Your antibiotic Q&A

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Q: What is an antibiotic?

A: Antibiotics, also known as antimicrobial drugs, are drugs that fight infections caused by bacteria in both humans and animals. Antibiotics fight these infections either by killing the bacteria or making it difficult for the bacteria to grow and multiply. Antibiotics only treat certain bacterial infections. Antibiotics do not have any effect on viruses.

Q: What are bacteria and viruses?

A: Bacteria are single-celled organisms found all over the inside and outside of our bodies. Many bacteria are not harmful. In fact, some are actually helpful, including the majority of bacteria that live in our intestines (guts). However, disease-causing bacteria can cause illnesses such as strep throat. Viruses, on the other hand, are microbes that are even smaller than bacteria and cannot survive outside the body’s cells. They cause illness by invading healthy cells.

Q: Which infections are caused by viruses and should not be treated with antibiotics?

A: Viral infections should not be treated with antibiotics. Common infections caused by viruses include colds, flu and most sore throats amongst others so be sure to speak to your doctor before accepting antibiotics for every condition.

Q: What is antibiotic resistance?

A: Antibiotic resistance occurs when bacteria develop the ability to defeat the drugs designed to kill them. When bacteria become resistant, antibiotics cannot fight them, and the bacteria multiply.

Q: Why should I care about antibiotic resistance?

A: Antibiotic resistance is one of the most urgent threats to the public’s health. Antibiotic resistant bacteria can cause illnesses that were once easily treatable with antibiotics to become untreatable, leading to dangerous infections. Antibiotic-resistant bacteria are often more difficult to kill and more expensive to treat. In some cases, the antibiotic-resistant infections can lead to serious disability or even death.

Q: Why are bacteria becoming resistant to antibiotics?

A: Overuse and misuse of antibiotics allows the development of antibiotic-resistant bacteria. Every time a person takes antibiotics, sensitive bacteria (bacteria that antibiotics can still attack) are killed, but resistant bacteria are left to grow and multiply. This is how repeated use of antibiotics can increase the number of drug-resistant bacteria.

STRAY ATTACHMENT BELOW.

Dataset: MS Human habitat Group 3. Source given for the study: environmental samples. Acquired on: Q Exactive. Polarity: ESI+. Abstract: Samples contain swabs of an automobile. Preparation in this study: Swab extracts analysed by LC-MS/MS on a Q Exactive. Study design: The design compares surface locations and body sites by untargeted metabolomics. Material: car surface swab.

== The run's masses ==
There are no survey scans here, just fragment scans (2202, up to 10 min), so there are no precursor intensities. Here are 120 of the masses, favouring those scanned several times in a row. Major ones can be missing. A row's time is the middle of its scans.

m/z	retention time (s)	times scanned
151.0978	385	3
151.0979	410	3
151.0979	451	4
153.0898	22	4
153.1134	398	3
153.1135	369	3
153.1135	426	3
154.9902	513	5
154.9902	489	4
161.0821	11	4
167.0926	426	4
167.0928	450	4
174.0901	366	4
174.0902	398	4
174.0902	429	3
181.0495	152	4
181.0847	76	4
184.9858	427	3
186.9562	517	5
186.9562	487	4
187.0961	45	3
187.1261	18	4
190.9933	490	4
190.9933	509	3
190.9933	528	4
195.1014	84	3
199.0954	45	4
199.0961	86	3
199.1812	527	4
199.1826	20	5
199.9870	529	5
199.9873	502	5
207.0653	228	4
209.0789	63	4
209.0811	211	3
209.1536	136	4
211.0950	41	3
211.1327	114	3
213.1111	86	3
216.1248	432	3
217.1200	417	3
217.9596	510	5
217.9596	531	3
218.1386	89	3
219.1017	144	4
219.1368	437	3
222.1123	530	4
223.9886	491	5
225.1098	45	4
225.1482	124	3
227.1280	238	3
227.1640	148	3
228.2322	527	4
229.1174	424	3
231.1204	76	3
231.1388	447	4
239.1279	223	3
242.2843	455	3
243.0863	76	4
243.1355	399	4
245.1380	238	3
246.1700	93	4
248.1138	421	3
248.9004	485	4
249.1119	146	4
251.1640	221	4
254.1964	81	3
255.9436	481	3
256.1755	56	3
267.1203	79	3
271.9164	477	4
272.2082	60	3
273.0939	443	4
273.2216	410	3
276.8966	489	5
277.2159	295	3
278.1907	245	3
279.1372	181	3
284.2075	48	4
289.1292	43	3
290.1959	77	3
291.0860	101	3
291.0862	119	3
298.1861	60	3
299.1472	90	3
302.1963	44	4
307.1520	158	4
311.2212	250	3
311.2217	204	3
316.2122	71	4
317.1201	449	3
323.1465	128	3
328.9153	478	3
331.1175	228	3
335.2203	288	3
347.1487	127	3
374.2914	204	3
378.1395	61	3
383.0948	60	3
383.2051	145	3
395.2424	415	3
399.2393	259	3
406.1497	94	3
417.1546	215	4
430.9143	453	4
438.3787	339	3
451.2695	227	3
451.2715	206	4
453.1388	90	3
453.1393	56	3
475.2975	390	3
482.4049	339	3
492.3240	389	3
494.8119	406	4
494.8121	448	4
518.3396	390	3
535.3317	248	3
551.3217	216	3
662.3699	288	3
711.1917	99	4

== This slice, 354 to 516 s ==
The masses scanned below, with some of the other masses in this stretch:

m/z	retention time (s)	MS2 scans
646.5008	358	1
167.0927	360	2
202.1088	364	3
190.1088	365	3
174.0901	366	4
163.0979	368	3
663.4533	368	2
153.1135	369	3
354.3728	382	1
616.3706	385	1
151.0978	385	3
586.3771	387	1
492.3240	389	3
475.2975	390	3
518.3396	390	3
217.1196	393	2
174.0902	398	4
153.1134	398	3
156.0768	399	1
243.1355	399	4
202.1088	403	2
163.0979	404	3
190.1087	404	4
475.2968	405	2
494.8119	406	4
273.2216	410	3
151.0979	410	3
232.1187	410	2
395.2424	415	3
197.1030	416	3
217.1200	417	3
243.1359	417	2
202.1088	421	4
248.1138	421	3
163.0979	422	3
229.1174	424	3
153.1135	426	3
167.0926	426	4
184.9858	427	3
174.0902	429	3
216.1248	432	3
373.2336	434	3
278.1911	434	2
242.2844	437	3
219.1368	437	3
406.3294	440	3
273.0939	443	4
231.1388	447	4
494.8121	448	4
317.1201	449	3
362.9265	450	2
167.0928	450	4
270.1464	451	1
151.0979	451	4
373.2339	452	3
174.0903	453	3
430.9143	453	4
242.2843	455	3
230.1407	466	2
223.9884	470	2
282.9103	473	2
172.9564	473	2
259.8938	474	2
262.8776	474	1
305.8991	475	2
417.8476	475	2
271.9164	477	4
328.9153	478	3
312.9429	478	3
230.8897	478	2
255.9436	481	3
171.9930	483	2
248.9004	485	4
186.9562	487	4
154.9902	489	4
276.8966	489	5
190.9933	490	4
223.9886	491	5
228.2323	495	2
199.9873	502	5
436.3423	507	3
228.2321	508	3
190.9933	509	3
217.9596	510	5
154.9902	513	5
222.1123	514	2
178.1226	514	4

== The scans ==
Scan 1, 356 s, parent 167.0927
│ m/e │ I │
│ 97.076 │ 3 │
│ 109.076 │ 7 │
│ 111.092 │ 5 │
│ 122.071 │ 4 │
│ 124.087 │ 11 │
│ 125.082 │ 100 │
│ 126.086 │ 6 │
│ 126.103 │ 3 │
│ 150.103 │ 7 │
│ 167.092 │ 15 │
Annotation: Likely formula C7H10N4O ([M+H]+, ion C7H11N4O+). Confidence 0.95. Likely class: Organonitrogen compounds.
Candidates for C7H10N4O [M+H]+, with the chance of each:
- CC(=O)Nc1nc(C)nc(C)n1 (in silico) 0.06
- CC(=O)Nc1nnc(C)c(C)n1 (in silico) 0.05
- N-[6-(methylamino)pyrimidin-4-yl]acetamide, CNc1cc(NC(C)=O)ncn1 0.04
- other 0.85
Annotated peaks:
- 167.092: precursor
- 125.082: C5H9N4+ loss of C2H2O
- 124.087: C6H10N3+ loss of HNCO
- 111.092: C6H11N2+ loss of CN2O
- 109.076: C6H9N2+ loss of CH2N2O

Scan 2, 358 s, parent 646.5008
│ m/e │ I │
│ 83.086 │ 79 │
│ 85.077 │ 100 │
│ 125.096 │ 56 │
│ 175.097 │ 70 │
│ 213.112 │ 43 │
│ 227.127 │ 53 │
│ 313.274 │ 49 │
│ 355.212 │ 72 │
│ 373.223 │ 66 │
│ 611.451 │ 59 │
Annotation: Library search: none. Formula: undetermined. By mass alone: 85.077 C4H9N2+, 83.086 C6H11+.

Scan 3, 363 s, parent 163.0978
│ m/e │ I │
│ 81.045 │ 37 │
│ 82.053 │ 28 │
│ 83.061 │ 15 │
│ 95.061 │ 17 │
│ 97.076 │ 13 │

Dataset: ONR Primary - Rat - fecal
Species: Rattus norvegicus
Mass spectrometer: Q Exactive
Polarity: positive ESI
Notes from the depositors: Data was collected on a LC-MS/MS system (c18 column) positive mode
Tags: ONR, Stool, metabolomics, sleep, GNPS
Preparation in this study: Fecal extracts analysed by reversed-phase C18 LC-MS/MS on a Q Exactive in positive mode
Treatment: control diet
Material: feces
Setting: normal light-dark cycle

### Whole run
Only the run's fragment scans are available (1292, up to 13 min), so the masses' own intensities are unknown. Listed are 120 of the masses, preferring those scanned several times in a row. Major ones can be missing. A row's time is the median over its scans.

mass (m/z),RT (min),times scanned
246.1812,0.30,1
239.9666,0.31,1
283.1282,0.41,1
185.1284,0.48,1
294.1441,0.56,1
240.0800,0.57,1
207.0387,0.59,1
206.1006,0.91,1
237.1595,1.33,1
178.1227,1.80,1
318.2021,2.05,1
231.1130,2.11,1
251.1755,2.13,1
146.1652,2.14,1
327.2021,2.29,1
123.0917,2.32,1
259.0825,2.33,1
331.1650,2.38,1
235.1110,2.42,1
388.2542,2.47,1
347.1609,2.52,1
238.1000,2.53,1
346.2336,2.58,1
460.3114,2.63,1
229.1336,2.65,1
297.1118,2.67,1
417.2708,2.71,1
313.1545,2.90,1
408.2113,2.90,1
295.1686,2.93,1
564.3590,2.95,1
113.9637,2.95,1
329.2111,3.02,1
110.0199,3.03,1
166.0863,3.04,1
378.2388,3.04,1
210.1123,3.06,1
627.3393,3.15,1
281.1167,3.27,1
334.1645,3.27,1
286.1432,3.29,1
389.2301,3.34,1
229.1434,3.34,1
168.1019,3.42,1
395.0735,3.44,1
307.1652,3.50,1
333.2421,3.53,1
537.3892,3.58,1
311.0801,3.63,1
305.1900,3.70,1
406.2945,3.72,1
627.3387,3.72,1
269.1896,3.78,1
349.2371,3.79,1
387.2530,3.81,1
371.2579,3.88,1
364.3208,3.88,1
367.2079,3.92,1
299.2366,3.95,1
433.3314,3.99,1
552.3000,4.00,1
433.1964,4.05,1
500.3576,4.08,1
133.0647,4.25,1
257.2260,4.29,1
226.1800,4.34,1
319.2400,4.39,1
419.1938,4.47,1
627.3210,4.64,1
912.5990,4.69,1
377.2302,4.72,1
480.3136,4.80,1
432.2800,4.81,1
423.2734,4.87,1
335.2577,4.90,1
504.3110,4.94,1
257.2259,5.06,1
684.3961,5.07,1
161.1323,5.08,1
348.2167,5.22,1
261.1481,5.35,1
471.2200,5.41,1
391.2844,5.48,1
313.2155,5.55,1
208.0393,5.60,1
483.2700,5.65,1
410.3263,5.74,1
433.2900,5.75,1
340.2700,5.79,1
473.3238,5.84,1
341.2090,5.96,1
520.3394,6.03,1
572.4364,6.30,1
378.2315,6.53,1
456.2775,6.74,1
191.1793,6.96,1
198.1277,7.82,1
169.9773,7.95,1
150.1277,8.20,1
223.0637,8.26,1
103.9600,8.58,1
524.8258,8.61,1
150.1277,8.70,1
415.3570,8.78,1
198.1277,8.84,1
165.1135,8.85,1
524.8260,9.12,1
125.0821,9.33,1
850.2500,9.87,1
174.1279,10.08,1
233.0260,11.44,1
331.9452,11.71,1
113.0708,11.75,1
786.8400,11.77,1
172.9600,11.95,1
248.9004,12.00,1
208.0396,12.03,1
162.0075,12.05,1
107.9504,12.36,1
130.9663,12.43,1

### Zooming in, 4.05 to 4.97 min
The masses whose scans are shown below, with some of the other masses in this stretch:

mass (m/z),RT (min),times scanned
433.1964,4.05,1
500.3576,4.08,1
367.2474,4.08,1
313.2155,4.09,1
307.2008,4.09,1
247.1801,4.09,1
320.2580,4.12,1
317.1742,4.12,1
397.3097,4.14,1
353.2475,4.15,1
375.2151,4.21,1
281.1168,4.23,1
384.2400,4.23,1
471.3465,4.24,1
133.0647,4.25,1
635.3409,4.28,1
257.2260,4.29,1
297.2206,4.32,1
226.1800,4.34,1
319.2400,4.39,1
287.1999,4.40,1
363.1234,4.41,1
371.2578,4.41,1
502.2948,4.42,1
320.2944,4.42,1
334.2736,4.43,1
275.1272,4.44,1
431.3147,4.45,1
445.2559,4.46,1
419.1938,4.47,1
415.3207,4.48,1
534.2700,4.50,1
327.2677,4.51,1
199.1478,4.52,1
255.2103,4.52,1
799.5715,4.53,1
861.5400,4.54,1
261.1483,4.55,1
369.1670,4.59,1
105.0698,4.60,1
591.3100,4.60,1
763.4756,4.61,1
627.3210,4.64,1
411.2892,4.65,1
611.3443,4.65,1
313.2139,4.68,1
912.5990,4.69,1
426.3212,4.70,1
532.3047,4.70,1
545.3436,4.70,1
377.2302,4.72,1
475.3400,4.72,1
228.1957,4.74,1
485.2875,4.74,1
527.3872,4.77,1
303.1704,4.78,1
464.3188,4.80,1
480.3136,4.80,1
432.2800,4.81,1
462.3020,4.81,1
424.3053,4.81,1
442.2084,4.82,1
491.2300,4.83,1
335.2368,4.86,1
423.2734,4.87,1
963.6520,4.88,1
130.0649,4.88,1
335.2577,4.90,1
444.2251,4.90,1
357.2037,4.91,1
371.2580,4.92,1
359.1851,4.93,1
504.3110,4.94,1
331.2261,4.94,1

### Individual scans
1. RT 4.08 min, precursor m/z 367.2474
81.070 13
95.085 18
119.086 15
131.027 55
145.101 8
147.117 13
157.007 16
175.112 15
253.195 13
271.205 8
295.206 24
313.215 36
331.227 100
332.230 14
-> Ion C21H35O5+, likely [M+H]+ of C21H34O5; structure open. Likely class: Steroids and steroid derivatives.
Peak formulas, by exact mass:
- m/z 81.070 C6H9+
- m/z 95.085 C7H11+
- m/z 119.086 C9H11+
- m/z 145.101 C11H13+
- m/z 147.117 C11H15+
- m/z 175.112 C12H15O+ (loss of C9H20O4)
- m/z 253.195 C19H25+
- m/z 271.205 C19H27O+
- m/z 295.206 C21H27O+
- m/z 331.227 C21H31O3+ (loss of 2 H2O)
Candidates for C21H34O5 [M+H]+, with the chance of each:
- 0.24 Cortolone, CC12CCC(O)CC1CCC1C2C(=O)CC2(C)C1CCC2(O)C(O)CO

Q: How should I use antibiotics to protect myself and my community from antibiotic resistance?

A: Here is what you can do to help prevent antibiotic resistance:

·       Dispose of Unused Medicines

·       Tell your healthcare professional you are concerned about antibiotic resistance.

·       Ask your healthcare professional if there are steps you can take to feel better and get symptomatic relief without using antibiotics.

·       Take the prescribed antibiotic exactly as your healthcare professional tells you.

·       Ask your healthcare professional about vaccines recommended for you and your family to prevent infections that may require an antibiotic.

·       Never save antibiotics for the next time you get sick.

·       Never take antibiotics prescribed for someone else.

Q: Can antibiotic resistance develop from using acne medication?

A: Yes. Antibiotic use, appropriate or not, contributes to the development of antibiotic resistance. This is true for acne medications that contain antibiotics. Short- and long-term use of antibiotics for treatment or prevention of bacterial infections should be under the direction of a healthcare professional to ensure appropriate use and detection of resistance.

Q: Do probiotics have a role in helping to reduce antibiotic resistance?

A: Probiotics are defined as microorganisms that when administered in sufficient quantities may improve health. There are a variety of probiotics that have been studied for various health benefits. Their role in preventing drug-resistant infections in humans has not been established. There are currently numerous studies underway researching the subject. Although some studies have shown benefit, the data are not conclusive enough for specific recommendations at this point in time.